Episode #35 of Shades of Success talks about the never-ending stigma on mental health in the eyes of Ron Choi. Ron Choi is the founder of Love Gaming, an organization that uplifts like-minded individuals in the gaming space. In this interview, we tackle how some communities brush off the idea of depression and other mental issues. Ron also talks about his journey in fighting mental health in the past and how Love Gaming is also helping others on the same journey in the eSports industry. Listen to the interview here.
Ron Choi is a young, passionate individual who aims to break the mold on how people should perceive mental health. He’s 20 years old, and he lives in Virginia. He’s partly Korean, and he knows how the Korean culture sees people with mental health issues as weak.
Being someone who has battled with mental health in the past, he knows how hard it is to get help and be open about the situation. He has been a caregiver to his mother, and this somehow inspired him to make a stand for people who struggle with mental health. That way, they can continue to nurture others and especially themselves.
That said, he organized Love Gaming, a platform to motivate people who struggle with mental health in the gaming space. Though this platform is still two months old, there are now almost 800 members getting their voices heard on all things eSports, health, and societal matters.
Although the name sounds a bit cheesy, Love Gaming is the most suitable name for Ron Choi’s eSports organization. The organization and its members love games and care about the issues surrounding the gaming scene.
Love Gaming is more than just an eSports organization though. It’s a close-knit family centered on teamwork, fair play, and mutual respect. The platform wants to go beyond the ordinary eSports teams. It wants its members to play games while feeling good doing it by sharing good thoughts and inspirational messages on the platform.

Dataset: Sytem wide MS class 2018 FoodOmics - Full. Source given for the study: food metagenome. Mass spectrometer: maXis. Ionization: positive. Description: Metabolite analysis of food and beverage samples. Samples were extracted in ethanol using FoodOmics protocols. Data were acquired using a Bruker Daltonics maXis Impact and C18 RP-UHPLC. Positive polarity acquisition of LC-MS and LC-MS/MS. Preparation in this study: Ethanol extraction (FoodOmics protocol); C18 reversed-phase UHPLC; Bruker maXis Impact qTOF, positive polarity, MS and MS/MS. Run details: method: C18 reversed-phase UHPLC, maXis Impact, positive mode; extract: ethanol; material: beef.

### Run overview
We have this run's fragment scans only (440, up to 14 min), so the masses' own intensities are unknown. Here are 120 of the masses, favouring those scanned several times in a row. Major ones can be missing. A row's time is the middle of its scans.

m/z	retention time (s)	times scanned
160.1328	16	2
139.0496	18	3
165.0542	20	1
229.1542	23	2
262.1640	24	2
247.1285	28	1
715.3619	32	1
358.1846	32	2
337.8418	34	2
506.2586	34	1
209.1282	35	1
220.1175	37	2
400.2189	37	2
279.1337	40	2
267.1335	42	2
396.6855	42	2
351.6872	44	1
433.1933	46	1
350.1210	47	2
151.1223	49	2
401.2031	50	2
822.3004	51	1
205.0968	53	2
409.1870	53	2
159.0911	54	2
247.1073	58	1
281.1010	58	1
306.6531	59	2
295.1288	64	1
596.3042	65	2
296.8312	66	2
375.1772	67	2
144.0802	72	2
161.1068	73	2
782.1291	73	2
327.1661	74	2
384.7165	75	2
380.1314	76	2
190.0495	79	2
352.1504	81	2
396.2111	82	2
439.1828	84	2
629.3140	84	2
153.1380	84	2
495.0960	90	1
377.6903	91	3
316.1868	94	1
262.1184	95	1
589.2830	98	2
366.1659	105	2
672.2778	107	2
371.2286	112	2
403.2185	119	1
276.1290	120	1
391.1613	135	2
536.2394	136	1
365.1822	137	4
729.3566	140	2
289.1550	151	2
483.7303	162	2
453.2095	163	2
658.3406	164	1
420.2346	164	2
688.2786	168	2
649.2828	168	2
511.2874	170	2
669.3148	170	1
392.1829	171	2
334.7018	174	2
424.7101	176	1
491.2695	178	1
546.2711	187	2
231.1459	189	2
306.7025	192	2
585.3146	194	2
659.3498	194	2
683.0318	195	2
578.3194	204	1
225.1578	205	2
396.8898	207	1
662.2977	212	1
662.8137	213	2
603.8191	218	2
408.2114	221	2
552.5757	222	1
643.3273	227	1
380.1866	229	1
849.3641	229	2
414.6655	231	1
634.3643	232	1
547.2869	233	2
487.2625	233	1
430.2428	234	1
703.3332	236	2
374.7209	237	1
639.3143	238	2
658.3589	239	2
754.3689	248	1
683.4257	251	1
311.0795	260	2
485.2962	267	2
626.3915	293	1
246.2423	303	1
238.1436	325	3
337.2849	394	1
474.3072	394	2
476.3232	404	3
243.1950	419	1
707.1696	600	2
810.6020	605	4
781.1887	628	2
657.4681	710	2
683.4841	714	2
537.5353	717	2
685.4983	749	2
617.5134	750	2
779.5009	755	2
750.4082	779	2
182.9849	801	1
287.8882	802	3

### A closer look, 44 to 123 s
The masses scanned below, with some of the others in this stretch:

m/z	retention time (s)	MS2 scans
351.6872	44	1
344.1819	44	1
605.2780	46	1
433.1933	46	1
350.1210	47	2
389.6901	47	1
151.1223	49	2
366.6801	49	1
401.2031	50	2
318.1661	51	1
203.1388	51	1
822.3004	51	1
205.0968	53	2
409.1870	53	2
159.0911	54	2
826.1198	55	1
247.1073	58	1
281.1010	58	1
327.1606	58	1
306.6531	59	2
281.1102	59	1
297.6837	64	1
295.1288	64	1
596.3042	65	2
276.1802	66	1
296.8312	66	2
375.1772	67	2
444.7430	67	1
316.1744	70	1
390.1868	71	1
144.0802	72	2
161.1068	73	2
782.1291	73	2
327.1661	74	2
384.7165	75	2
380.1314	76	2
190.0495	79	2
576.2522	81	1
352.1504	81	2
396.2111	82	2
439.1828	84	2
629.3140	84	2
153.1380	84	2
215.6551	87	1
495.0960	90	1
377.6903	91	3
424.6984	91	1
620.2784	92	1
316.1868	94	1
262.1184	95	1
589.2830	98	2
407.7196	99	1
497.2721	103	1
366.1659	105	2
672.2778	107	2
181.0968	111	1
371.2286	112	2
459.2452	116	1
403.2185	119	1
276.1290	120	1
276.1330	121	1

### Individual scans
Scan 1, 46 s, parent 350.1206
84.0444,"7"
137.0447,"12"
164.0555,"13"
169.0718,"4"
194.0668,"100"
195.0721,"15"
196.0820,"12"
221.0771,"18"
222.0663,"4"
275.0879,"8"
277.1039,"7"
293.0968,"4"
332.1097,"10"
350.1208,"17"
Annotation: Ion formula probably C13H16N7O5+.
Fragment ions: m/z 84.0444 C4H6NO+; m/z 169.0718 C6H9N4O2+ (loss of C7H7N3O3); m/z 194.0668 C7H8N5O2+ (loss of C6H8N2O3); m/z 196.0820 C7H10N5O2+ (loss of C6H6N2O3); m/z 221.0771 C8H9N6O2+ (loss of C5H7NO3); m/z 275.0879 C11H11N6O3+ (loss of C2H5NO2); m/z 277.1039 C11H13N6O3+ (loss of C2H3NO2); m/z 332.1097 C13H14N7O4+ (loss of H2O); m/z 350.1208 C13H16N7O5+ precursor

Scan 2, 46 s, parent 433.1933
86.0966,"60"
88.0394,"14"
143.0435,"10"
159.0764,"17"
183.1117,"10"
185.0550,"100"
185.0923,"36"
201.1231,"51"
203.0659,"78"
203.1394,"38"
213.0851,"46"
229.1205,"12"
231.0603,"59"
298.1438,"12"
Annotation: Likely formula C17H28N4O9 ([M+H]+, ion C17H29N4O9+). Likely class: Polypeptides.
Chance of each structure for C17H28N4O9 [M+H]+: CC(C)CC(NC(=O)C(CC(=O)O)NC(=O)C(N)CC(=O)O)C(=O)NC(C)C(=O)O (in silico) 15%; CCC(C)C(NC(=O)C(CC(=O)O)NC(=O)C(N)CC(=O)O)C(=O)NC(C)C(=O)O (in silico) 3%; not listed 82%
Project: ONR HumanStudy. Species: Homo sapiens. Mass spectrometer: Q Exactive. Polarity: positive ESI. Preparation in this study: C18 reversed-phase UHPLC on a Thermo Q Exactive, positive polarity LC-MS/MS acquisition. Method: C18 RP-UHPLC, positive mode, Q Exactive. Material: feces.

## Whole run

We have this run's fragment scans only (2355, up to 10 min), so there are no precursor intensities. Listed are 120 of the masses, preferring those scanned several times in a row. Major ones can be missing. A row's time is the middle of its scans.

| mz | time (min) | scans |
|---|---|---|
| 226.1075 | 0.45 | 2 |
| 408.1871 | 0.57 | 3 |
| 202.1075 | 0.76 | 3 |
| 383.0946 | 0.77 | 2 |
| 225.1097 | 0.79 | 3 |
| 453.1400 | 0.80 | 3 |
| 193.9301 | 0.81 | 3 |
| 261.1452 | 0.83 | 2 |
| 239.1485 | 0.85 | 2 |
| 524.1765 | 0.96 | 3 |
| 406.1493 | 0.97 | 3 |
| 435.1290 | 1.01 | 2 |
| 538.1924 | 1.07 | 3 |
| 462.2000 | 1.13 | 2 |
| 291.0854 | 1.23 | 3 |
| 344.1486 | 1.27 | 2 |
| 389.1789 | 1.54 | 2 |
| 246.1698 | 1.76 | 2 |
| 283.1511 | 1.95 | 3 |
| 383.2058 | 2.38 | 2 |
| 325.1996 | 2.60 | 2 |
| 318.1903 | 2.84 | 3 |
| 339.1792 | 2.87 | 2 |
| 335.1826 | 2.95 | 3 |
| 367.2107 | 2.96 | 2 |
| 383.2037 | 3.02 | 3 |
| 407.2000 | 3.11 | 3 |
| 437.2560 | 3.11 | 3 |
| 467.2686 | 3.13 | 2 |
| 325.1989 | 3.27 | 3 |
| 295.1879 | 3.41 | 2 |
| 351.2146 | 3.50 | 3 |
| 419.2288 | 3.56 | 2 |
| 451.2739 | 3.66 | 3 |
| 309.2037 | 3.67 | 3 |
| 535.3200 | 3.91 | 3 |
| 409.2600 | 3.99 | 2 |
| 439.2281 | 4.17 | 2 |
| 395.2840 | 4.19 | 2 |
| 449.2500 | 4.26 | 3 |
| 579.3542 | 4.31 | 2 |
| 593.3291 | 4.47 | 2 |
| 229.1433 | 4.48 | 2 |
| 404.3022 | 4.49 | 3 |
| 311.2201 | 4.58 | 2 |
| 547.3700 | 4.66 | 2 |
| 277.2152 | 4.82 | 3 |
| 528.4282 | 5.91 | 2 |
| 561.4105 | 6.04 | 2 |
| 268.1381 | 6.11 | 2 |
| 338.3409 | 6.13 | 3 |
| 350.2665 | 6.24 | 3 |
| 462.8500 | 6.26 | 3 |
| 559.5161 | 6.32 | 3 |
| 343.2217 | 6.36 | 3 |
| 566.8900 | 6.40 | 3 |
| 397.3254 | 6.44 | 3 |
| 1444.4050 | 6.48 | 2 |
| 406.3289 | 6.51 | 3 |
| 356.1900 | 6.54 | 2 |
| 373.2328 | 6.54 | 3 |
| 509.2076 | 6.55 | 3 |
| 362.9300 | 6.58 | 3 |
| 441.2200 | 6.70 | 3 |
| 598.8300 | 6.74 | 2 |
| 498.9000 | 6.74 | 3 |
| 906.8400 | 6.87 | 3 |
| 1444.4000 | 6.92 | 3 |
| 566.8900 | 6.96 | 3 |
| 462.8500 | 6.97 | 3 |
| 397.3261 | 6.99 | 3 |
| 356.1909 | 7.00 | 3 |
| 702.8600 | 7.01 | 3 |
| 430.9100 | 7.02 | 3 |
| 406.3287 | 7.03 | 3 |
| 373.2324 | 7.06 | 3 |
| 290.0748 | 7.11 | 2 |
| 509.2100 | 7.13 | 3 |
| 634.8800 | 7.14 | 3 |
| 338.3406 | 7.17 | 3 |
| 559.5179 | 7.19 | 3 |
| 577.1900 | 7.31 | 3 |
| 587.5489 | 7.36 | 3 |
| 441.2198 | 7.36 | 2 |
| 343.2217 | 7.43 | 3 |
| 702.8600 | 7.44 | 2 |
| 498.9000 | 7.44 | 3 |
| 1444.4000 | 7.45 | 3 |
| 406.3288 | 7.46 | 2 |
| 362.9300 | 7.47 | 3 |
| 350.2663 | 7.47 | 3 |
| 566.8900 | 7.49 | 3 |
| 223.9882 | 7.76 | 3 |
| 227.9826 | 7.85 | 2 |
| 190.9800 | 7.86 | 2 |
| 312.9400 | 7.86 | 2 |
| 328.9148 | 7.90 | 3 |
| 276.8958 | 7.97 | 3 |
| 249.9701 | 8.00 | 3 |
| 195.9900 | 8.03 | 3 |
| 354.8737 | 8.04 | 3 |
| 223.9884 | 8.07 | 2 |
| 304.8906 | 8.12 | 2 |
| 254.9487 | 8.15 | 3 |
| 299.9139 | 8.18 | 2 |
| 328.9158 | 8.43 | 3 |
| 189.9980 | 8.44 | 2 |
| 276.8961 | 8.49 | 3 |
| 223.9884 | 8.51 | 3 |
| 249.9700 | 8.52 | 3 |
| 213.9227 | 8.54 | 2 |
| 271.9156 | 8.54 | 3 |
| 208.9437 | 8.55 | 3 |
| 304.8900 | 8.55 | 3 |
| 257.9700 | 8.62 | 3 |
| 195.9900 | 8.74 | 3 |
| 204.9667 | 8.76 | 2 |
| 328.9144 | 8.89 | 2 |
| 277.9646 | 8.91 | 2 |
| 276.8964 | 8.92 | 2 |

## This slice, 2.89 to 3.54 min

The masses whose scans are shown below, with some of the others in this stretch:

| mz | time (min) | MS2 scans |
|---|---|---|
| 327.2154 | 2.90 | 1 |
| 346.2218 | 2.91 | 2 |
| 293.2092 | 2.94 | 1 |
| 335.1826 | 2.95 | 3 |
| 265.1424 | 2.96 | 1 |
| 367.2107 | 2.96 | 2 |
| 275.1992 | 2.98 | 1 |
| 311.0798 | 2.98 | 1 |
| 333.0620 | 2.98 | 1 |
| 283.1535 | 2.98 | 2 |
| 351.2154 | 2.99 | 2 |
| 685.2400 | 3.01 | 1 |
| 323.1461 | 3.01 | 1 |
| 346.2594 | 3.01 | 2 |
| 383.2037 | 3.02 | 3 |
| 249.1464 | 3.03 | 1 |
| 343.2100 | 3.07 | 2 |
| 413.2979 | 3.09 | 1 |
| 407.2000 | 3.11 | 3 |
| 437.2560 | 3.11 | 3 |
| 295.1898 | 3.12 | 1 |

The organization’s primary mission is to let members speak out freely on societal issues that other communities are ashamed to talk about such as mental health, depression, obesity, and more. Although skill level and raw mechanics are essential in an eSports team, Love Gaming’s criteria for accepting members is based on three things: Humanity, kindness, and teamwork.
[00:07:31] — What was your motivation for still going to get help even though you felt like people may have been judging you or you just didn’t have the strongest support system at the time?
To be honest, at first, I just talked to my mother and told her my troubles. When that happened, she made the decision that it’s time she gets help for me and I get help for myself. She put her ego down, she put what she knows about mental health down and asked for help because she sees a lot of these kids who spiral out of control that never gets back within our Korean community, our local neighborhood. So I guess the thing about why I was able to get help is because of my mother but at the same time, I was the one who asked for help. I see so many people struggling and not being able to get back up and that inspired me to say, I cannot continue down this road, where I will not be able to be a caretaker for my mother.
[00:11:23] — What type of resources and help is available for people who have a video game addiction? Did you get any type of formal help for it?
There is not any platform to get help for a gaming addiction except maybe church resources which I’ve seen recently going around. And this was very recent after the big realization on topics about gaming and obesity and mental disorder associated with video gaming. But back in my time, there really weren’t many resources available. I guess the only thing was Wiki How on how to get away with video addiction which really was not big of a help.
[00:22:27] — You spoke earlier about realizing that you did have an unhealthy addiction to video games, how have you learned to regulate and also moderate your usage so that you can be the best version of yourself to continue being a voice for others who are going through the struggle?
I’ve cut down video games entirely in ninth grade which was a huge thing for me because I used to play 13 to 14 hours every day to zero hours which I personally don’t recommend. But I was in a very extreme situation where if I continue like this there would’ve been no point of my father working in Korea while he keeps giving us the opportunity in the United States while my mother is trying to get schooling for me.
Updated August 14, 2019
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